From the Confessions: The Defense of the Augsburg Confession
Concerning the Holy Supper
We know that not only the Roman Church affirms the bodily presence of Christ, but the Greek Church also has come to believe and continues to believe the same. For their canon of the Mass testifies to this where the priest clearly prays that the bread may be changed and become the very body of Christ. Vulgarius, who seems to us to be a reasonable writer, clearly says that bread is not merely figurative but is truly changed into flesh.
Pulling It Together
Jesus called the bread that he broke and gave to his disciples to eat, “my body.” He said of the cup, “This is my blood.” This is what we believe. We do not fuss overly much with the “how” and the “when,” but we are very much concerned with the “why.” The reason we believe is because Jesus said the bread is his body. He said the wine is his blood. This is his word that we take on faith in the one who said it, like we believe the rest of his word. We believe it because Jesus says it is so, because he gives his word. And in his promise is the pouring out of forgiveness for our sins.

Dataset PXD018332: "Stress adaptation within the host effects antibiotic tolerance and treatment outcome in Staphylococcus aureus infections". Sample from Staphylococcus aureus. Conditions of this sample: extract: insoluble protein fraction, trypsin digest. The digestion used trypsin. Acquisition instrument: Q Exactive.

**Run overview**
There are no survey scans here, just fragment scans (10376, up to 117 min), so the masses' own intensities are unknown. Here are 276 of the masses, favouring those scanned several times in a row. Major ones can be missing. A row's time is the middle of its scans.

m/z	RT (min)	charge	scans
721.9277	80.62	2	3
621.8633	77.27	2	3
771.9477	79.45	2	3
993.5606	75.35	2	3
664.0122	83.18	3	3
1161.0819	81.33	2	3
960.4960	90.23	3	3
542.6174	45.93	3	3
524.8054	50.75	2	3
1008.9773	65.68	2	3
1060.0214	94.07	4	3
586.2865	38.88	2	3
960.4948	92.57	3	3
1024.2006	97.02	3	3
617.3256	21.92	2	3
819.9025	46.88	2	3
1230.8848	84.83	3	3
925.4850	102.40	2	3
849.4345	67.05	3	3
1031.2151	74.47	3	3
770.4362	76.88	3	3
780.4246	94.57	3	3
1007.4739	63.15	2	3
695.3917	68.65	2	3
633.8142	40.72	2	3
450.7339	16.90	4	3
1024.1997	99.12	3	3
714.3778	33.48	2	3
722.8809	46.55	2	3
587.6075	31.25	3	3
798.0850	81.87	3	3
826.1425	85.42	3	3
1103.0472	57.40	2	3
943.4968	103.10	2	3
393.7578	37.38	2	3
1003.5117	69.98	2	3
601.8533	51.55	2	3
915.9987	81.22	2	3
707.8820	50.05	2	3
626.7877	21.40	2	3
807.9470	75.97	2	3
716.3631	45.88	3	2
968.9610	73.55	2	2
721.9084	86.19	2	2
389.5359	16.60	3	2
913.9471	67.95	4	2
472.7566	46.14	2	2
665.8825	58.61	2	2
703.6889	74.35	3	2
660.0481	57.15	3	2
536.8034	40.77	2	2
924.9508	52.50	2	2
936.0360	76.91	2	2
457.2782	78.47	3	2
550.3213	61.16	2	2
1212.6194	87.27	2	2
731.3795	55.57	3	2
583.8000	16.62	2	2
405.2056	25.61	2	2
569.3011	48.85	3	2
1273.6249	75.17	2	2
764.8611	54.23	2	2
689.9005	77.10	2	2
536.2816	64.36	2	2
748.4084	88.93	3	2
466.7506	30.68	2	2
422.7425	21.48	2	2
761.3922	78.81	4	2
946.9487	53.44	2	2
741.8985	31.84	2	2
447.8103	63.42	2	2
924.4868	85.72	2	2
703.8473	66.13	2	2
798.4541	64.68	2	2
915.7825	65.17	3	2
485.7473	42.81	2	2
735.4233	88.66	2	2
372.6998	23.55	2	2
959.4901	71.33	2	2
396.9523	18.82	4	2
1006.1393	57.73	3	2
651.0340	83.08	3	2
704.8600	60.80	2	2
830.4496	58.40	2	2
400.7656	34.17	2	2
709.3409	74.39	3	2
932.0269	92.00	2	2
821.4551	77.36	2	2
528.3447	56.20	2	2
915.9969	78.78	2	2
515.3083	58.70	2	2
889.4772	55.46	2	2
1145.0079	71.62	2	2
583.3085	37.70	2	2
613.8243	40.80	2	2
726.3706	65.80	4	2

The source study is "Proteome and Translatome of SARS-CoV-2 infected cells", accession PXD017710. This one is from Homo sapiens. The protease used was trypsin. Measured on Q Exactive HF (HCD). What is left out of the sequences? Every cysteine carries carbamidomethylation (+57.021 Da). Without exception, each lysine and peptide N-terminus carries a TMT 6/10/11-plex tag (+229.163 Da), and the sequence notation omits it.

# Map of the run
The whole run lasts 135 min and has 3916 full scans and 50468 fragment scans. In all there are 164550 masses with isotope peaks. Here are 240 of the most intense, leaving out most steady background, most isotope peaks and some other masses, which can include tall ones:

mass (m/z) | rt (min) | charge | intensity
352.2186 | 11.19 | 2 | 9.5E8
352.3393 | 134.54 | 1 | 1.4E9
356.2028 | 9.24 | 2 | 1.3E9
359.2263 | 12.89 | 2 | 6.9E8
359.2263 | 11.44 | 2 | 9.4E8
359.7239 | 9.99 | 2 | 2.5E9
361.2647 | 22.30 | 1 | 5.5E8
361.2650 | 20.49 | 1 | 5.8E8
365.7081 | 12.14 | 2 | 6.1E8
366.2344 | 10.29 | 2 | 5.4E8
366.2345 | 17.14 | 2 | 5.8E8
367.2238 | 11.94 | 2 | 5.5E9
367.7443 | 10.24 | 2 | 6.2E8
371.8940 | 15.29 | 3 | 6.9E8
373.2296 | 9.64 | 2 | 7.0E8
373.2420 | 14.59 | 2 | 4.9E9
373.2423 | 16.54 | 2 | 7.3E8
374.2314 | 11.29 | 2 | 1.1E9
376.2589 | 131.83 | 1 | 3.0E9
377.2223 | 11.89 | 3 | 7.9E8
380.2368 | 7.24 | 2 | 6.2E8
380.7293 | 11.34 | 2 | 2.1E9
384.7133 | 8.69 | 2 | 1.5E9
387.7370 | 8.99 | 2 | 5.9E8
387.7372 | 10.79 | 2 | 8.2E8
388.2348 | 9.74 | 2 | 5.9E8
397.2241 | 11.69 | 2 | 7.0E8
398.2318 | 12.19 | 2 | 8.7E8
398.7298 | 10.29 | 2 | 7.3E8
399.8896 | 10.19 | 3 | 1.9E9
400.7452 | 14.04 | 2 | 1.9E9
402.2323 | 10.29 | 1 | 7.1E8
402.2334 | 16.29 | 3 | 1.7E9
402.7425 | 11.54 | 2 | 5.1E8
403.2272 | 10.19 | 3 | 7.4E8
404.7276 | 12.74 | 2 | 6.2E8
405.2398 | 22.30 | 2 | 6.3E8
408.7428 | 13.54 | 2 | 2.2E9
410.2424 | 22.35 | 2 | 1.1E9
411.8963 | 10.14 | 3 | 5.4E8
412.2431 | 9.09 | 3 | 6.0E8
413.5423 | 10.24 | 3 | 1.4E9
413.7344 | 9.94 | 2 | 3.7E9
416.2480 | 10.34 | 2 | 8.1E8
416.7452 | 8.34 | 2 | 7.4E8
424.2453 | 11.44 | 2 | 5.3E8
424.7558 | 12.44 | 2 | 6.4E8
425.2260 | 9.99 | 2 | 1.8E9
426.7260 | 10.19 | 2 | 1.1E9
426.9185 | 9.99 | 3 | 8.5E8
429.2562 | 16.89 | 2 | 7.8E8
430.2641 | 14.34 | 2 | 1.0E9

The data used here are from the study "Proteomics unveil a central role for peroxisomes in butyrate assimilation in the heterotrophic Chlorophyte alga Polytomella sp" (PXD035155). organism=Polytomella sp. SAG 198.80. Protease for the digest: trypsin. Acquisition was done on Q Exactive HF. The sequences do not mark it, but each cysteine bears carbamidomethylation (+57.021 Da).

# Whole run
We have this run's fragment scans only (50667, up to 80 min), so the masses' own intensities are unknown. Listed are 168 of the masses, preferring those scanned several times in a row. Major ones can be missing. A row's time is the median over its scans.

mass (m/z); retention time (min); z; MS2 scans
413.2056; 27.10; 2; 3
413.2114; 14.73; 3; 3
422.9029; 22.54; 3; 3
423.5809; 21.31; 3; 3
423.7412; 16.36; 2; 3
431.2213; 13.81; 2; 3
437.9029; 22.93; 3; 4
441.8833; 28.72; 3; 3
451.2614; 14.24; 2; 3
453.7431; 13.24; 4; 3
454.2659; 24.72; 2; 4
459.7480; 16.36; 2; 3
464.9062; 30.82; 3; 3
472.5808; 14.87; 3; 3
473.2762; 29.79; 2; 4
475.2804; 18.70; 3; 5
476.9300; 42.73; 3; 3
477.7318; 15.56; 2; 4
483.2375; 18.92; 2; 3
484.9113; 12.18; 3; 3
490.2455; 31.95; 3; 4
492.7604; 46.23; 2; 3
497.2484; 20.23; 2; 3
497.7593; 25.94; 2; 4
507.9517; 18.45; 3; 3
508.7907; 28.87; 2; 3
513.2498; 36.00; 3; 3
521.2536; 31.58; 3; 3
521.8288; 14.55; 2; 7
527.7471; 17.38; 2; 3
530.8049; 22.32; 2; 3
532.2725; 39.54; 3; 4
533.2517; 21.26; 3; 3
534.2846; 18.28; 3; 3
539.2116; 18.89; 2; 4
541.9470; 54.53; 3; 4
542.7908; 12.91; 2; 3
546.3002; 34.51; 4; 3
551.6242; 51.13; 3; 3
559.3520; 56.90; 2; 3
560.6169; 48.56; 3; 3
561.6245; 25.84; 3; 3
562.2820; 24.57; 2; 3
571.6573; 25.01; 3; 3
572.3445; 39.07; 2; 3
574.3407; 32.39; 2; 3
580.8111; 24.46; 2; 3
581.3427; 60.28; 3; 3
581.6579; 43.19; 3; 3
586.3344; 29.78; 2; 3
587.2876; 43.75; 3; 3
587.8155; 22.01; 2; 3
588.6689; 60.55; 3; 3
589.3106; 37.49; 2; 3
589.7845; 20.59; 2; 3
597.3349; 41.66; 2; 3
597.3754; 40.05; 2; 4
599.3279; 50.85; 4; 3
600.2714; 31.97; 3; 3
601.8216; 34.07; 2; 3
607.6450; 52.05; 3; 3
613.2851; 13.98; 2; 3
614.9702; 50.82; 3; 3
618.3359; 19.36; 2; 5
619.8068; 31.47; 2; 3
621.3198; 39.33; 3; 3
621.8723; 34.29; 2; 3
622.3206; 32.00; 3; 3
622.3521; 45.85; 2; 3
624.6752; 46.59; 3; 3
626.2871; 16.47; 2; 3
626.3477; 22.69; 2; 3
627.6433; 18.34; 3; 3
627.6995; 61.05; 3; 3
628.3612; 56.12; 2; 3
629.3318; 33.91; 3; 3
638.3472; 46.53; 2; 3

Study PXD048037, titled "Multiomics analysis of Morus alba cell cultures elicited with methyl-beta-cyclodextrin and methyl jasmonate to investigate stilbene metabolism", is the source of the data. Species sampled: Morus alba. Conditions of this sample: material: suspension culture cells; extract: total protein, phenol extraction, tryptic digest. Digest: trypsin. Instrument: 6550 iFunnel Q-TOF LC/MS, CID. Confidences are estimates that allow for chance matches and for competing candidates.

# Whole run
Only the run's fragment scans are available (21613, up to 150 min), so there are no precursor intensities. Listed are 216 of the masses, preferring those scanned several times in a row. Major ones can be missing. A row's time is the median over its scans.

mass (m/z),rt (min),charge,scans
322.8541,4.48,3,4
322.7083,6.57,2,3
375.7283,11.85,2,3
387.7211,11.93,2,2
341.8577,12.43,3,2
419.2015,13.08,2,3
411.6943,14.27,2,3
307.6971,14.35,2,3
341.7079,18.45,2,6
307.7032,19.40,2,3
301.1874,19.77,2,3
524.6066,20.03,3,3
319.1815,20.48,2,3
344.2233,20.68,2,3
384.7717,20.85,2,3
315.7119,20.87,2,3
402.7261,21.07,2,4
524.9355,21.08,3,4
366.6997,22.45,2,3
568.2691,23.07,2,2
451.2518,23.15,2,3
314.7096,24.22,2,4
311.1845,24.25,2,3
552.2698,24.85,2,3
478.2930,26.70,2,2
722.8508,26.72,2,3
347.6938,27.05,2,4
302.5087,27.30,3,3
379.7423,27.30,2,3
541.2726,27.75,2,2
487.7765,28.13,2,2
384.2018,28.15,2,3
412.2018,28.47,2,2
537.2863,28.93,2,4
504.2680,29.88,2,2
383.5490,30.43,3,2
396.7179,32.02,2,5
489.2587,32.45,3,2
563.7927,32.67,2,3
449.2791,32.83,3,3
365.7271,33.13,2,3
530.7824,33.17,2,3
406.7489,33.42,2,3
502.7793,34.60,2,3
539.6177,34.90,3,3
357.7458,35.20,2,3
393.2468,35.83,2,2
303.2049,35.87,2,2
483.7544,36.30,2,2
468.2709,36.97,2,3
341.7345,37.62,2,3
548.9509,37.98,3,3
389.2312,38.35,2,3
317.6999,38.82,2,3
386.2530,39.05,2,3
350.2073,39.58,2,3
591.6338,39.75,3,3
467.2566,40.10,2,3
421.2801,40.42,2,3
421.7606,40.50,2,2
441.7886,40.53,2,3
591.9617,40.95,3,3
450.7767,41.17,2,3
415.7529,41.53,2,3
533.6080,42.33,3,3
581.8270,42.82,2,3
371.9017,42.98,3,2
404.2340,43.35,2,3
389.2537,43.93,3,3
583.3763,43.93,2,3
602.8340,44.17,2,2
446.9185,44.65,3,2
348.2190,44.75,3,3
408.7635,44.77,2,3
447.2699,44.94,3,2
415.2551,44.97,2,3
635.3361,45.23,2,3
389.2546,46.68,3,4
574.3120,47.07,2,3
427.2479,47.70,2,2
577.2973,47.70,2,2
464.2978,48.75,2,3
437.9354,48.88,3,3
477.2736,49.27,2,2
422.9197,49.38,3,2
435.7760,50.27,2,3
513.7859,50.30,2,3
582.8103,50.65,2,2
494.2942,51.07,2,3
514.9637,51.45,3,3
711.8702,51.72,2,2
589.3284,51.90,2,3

Prayer: Lord, increase my faith. Amen.
Learning About Communion teaches the meaning of Holy Communion according to the pattern of Luther's Small Catechism, and is recommended for the Fifth Grade Level. Each week focuses on a specific Bible story which illustrates the theme, with additional references from Scripture andLuther's Small Catechism – Children's Version. Lessons emphasize the sacramental promise of the forgiveness of sins conveyed to us in the body and blood of our Lord Jesus Christ. This booklet was designed to be used as a Sunday School unit, or for classes to prepare students for their First Communion.
Source: Daily Devotions in the Lutheran Confessions